Now Come Hyacinths by Janet Joyner

In the Piedmont region of North Carolina, wild hyacinth is one of the first signals for the return of spring, and the new growth it signals. In legend, the flower sprang from a drop of Hyacinthus’ blood that fell from his brow when hit by a discus thrown by his lover, the god Apollo. Poets, like Eliott and Whitman, have often used flowers with slender racemes or roots as images of maleness. Janet Joyner’s fourth collection, Now Come Hyacinths, celebrates both the resilience of the natural world and natural human connections, but registers possible failure of each. While much of this volume’s fauna is distinctly midland, the poet’s native low country South Carolina is evident in such poems as The Salt Marsh and Swamp. This is Joyner at the top of her game.  ($15)To order copies, contact Hermit Feathers Press at or from Amazon(click here to order)


Wahee Neck Front


WHAEE NECK by Janet Joyner – Every child is a hapless carrier of the epic reverberating within family generations. The boundaries of childhood become mutable, conflating the overheard with the lived, the past with the present. WAHEE NECK, Janet Joyner’s newest collection, moves like consciousness itself; outward from the individual, to the tribe, the species, and their habitats. Hers is a distinctly southern voice. And in this, her third volume, the poet guides the reader from the leaky borders of childhood toward an invasion of human and global disruptions. In her final section, Joyner contemplates the horrible possibility of annihilation of the planet. Throughout WAHEE NECK, Janet Joyner’s lyrical language challenges set patterns of sound displayed in poems of both free and more formal verse; in selections short and pithy, as well as those more lengthy and narrative. A must read for the discerning.  ($15)To order copies, contact Hermit Feathers Press at or from Amazon (click here to order)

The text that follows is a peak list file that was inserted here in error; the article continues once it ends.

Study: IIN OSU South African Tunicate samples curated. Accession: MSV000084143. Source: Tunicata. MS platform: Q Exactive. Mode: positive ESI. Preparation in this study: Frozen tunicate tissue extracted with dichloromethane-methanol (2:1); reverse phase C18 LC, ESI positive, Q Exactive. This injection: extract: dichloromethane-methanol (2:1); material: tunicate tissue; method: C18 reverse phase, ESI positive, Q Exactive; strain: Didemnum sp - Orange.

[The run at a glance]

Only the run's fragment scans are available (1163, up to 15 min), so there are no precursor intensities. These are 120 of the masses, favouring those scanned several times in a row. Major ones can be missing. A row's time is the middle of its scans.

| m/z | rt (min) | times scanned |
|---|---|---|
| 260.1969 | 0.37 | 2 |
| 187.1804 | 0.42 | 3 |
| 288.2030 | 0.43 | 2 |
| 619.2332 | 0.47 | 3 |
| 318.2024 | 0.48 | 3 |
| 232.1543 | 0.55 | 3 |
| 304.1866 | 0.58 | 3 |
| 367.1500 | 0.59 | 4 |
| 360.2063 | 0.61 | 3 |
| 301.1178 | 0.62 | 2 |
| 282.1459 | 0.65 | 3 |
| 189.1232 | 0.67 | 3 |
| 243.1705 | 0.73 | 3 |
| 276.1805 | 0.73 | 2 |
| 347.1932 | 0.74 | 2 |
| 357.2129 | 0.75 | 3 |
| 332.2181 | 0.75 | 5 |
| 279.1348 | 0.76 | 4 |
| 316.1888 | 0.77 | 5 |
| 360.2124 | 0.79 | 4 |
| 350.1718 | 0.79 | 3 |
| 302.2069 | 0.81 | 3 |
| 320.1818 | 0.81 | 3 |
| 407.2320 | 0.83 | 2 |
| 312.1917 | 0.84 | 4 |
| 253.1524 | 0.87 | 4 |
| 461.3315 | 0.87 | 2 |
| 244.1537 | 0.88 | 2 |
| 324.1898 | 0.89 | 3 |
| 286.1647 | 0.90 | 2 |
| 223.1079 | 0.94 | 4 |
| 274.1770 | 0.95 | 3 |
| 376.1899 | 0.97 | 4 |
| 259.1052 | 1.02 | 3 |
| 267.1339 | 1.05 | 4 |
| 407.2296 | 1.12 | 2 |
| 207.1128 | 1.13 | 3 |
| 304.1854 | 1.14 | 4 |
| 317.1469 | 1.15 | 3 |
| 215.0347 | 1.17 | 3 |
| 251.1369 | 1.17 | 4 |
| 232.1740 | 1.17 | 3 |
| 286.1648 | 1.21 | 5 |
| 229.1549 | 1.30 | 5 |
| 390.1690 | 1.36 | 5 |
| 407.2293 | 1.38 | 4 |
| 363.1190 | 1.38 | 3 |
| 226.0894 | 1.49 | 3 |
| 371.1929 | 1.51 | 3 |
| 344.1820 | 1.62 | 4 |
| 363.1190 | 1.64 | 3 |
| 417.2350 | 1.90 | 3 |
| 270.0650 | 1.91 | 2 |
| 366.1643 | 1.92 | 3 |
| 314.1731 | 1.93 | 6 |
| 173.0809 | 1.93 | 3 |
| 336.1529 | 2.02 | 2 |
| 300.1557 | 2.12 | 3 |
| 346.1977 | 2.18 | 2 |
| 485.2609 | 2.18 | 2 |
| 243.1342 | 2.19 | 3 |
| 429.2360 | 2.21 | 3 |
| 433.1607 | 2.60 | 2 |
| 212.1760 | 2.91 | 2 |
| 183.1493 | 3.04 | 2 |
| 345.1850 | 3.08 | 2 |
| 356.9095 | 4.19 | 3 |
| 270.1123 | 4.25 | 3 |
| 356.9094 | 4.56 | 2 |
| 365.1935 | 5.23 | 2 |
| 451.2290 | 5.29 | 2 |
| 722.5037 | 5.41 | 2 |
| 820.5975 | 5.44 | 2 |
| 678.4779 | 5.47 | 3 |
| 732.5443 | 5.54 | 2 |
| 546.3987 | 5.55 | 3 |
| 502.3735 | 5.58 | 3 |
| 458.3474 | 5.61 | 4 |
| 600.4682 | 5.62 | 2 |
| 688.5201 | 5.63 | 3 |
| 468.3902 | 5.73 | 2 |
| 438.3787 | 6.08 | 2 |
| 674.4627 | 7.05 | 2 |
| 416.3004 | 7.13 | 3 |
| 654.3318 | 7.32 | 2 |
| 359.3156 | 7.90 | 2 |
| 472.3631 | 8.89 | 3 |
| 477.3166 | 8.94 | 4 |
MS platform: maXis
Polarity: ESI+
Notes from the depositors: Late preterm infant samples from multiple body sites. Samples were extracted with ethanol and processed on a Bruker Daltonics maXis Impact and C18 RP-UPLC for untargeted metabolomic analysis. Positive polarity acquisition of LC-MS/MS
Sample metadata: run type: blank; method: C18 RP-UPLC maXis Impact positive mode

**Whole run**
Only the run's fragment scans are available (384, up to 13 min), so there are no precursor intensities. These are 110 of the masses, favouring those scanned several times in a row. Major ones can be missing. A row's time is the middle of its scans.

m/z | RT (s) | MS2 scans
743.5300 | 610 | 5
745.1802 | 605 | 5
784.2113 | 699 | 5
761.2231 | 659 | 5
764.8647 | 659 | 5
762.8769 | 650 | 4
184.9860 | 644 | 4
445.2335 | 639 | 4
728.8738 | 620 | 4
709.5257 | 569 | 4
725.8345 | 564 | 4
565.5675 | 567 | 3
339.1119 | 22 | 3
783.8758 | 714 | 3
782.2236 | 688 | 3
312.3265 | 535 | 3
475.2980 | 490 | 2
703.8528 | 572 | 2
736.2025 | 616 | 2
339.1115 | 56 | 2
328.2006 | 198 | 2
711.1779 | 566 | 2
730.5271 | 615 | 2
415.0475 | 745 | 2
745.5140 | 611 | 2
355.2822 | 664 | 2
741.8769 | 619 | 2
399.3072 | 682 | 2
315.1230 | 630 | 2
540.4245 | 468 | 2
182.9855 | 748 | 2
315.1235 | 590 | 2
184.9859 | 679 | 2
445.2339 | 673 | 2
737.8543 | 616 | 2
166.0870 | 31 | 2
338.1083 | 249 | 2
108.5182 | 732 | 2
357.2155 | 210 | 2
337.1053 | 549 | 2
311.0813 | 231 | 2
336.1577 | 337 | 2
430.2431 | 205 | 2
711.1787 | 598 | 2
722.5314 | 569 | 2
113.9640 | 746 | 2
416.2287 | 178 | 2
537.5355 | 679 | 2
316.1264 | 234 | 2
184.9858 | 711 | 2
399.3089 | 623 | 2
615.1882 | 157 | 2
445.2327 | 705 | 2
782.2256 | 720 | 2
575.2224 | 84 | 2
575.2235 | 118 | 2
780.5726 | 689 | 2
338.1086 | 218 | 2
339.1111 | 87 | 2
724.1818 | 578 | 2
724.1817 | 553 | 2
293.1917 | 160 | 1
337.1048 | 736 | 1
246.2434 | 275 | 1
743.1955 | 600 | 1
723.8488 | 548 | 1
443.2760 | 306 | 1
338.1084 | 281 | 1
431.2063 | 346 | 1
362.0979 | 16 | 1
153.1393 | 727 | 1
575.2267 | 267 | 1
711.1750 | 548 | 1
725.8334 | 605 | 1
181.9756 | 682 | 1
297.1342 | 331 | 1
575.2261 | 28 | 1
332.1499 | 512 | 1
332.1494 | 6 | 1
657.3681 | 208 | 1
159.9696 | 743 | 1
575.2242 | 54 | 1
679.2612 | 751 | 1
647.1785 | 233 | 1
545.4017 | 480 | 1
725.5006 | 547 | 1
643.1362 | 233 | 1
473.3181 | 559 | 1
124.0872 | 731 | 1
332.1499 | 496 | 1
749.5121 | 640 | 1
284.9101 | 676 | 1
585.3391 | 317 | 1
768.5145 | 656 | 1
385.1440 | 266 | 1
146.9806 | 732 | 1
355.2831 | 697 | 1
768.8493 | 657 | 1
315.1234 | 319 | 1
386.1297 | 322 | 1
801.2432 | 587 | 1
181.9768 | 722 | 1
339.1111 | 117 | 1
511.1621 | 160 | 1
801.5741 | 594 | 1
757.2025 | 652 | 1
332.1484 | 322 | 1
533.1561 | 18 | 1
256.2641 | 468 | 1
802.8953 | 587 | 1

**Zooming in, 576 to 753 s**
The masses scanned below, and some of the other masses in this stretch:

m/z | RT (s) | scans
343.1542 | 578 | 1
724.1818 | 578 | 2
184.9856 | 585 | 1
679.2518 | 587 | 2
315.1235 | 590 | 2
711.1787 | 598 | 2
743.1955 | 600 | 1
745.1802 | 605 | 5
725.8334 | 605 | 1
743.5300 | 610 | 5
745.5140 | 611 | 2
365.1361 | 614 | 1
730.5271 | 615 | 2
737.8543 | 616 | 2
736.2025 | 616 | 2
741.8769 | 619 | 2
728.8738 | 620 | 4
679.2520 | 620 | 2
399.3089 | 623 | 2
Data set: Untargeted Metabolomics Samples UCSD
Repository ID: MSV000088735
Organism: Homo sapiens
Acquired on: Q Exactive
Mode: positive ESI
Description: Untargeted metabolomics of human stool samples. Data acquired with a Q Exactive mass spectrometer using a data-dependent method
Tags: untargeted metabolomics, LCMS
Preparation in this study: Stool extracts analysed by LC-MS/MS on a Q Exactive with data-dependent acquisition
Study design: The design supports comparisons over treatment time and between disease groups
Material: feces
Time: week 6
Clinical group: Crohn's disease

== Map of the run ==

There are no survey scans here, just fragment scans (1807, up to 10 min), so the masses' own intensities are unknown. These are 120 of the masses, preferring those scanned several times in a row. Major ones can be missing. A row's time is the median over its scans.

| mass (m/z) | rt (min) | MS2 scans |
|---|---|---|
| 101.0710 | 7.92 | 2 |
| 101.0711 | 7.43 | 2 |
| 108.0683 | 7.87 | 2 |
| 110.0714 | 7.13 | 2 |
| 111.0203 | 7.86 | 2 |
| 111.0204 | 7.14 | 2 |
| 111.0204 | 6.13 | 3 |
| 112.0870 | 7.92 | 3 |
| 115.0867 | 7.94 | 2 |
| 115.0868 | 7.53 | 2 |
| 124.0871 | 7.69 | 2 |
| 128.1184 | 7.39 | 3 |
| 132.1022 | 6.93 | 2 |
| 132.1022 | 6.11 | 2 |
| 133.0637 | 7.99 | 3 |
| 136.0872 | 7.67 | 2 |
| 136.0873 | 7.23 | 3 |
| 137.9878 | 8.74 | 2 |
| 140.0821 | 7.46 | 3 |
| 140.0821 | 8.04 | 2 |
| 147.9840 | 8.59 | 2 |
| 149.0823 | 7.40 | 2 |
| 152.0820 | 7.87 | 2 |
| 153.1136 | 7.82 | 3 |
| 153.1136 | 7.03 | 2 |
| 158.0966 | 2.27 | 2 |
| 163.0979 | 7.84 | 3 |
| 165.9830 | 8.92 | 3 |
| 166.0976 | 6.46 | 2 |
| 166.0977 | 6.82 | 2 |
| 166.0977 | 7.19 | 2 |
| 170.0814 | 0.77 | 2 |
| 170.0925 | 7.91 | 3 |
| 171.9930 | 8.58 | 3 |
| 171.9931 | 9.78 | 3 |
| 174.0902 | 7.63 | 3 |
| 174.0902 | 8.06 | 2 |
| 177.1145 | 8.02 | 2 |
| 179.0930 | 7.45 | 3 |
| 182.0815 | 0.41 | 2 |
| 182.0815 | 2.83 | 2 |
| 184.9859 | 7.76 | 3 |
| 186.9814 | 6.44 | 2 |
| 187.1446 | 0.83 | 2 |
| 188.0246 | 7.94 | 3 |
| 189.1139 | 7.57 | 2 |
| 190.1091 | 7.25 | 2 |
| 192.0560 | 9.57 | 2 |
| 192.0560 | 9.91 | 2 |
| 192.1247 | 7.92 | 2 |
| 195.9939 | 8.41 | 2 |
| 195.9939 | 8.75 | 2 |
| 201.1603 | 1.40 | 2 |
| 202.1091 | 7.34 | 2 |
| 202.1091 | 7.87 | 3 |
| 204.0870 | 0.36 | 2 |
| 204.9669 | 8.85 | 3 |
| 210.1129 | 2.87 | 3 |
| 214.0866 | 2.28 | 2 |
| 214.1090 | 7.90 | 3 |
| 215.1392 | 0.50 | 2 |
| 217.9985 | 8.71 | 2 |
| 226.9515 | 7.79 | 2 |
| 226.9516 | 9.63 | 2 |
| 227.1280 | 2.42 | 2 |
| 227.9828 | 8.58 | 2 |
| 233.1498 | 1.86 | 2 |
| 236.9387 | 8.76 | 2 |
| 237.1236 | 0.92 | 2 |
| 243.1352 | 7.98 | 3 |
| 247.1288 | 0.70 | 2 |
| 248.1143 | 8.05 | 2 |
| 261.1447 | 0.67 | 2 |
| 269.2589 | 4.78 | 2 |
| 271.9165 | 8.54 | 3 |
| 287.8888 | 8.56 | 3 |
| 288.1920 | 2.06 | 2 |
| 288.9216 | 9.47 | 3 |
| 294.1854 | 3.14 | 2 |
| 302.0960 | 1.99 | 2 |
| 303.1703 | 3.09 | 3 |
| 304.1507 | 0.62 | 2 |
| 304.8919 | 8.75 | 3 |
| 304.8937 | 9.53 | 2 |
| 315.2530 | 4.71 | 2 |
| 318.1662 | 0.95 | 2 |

Donna Love Wallace’s debut poetry chapbook, Between the Stones, takes the reader on a journey 1 in 8 women will experience sometime during their life: invasive breast cancer. With candor and a full range of emotion, Wallace navigates her way through disparate places and the people that occupy them: the biopsy suite, the grocery store, her closet and a tattoo parlor 350 miles from home. With sparse eloquence and artisanal attention to her craft, Donna Love Wallace is a poet’s poet.  Readers of Between The Stones will cry, laugh and celebrate a voice that chooses stoic analysis over panic; positivity in the face of pain and uncertainty; and resolute courage over defeat.  Whether or not invasive breast cancer has touched your life, great inspiration lines these pages. ($12) To order copies, contact Hermit Feathers Press at or from Amazon (click here to order)

Hermit Feathers Review 2021-2022


($15) To order copies, contact Hermit Feathers Press at

Hermit Feathers Review 2020


($10) To order copies, contact Hermit Feathers Press at

Hermit Feathers Review 2019

Hermit Feathers Review 2019: remarkable regional poetry and essays of remembrance

($10)To order copies, contact Hermit Feathers Press at


%d bloggers like this: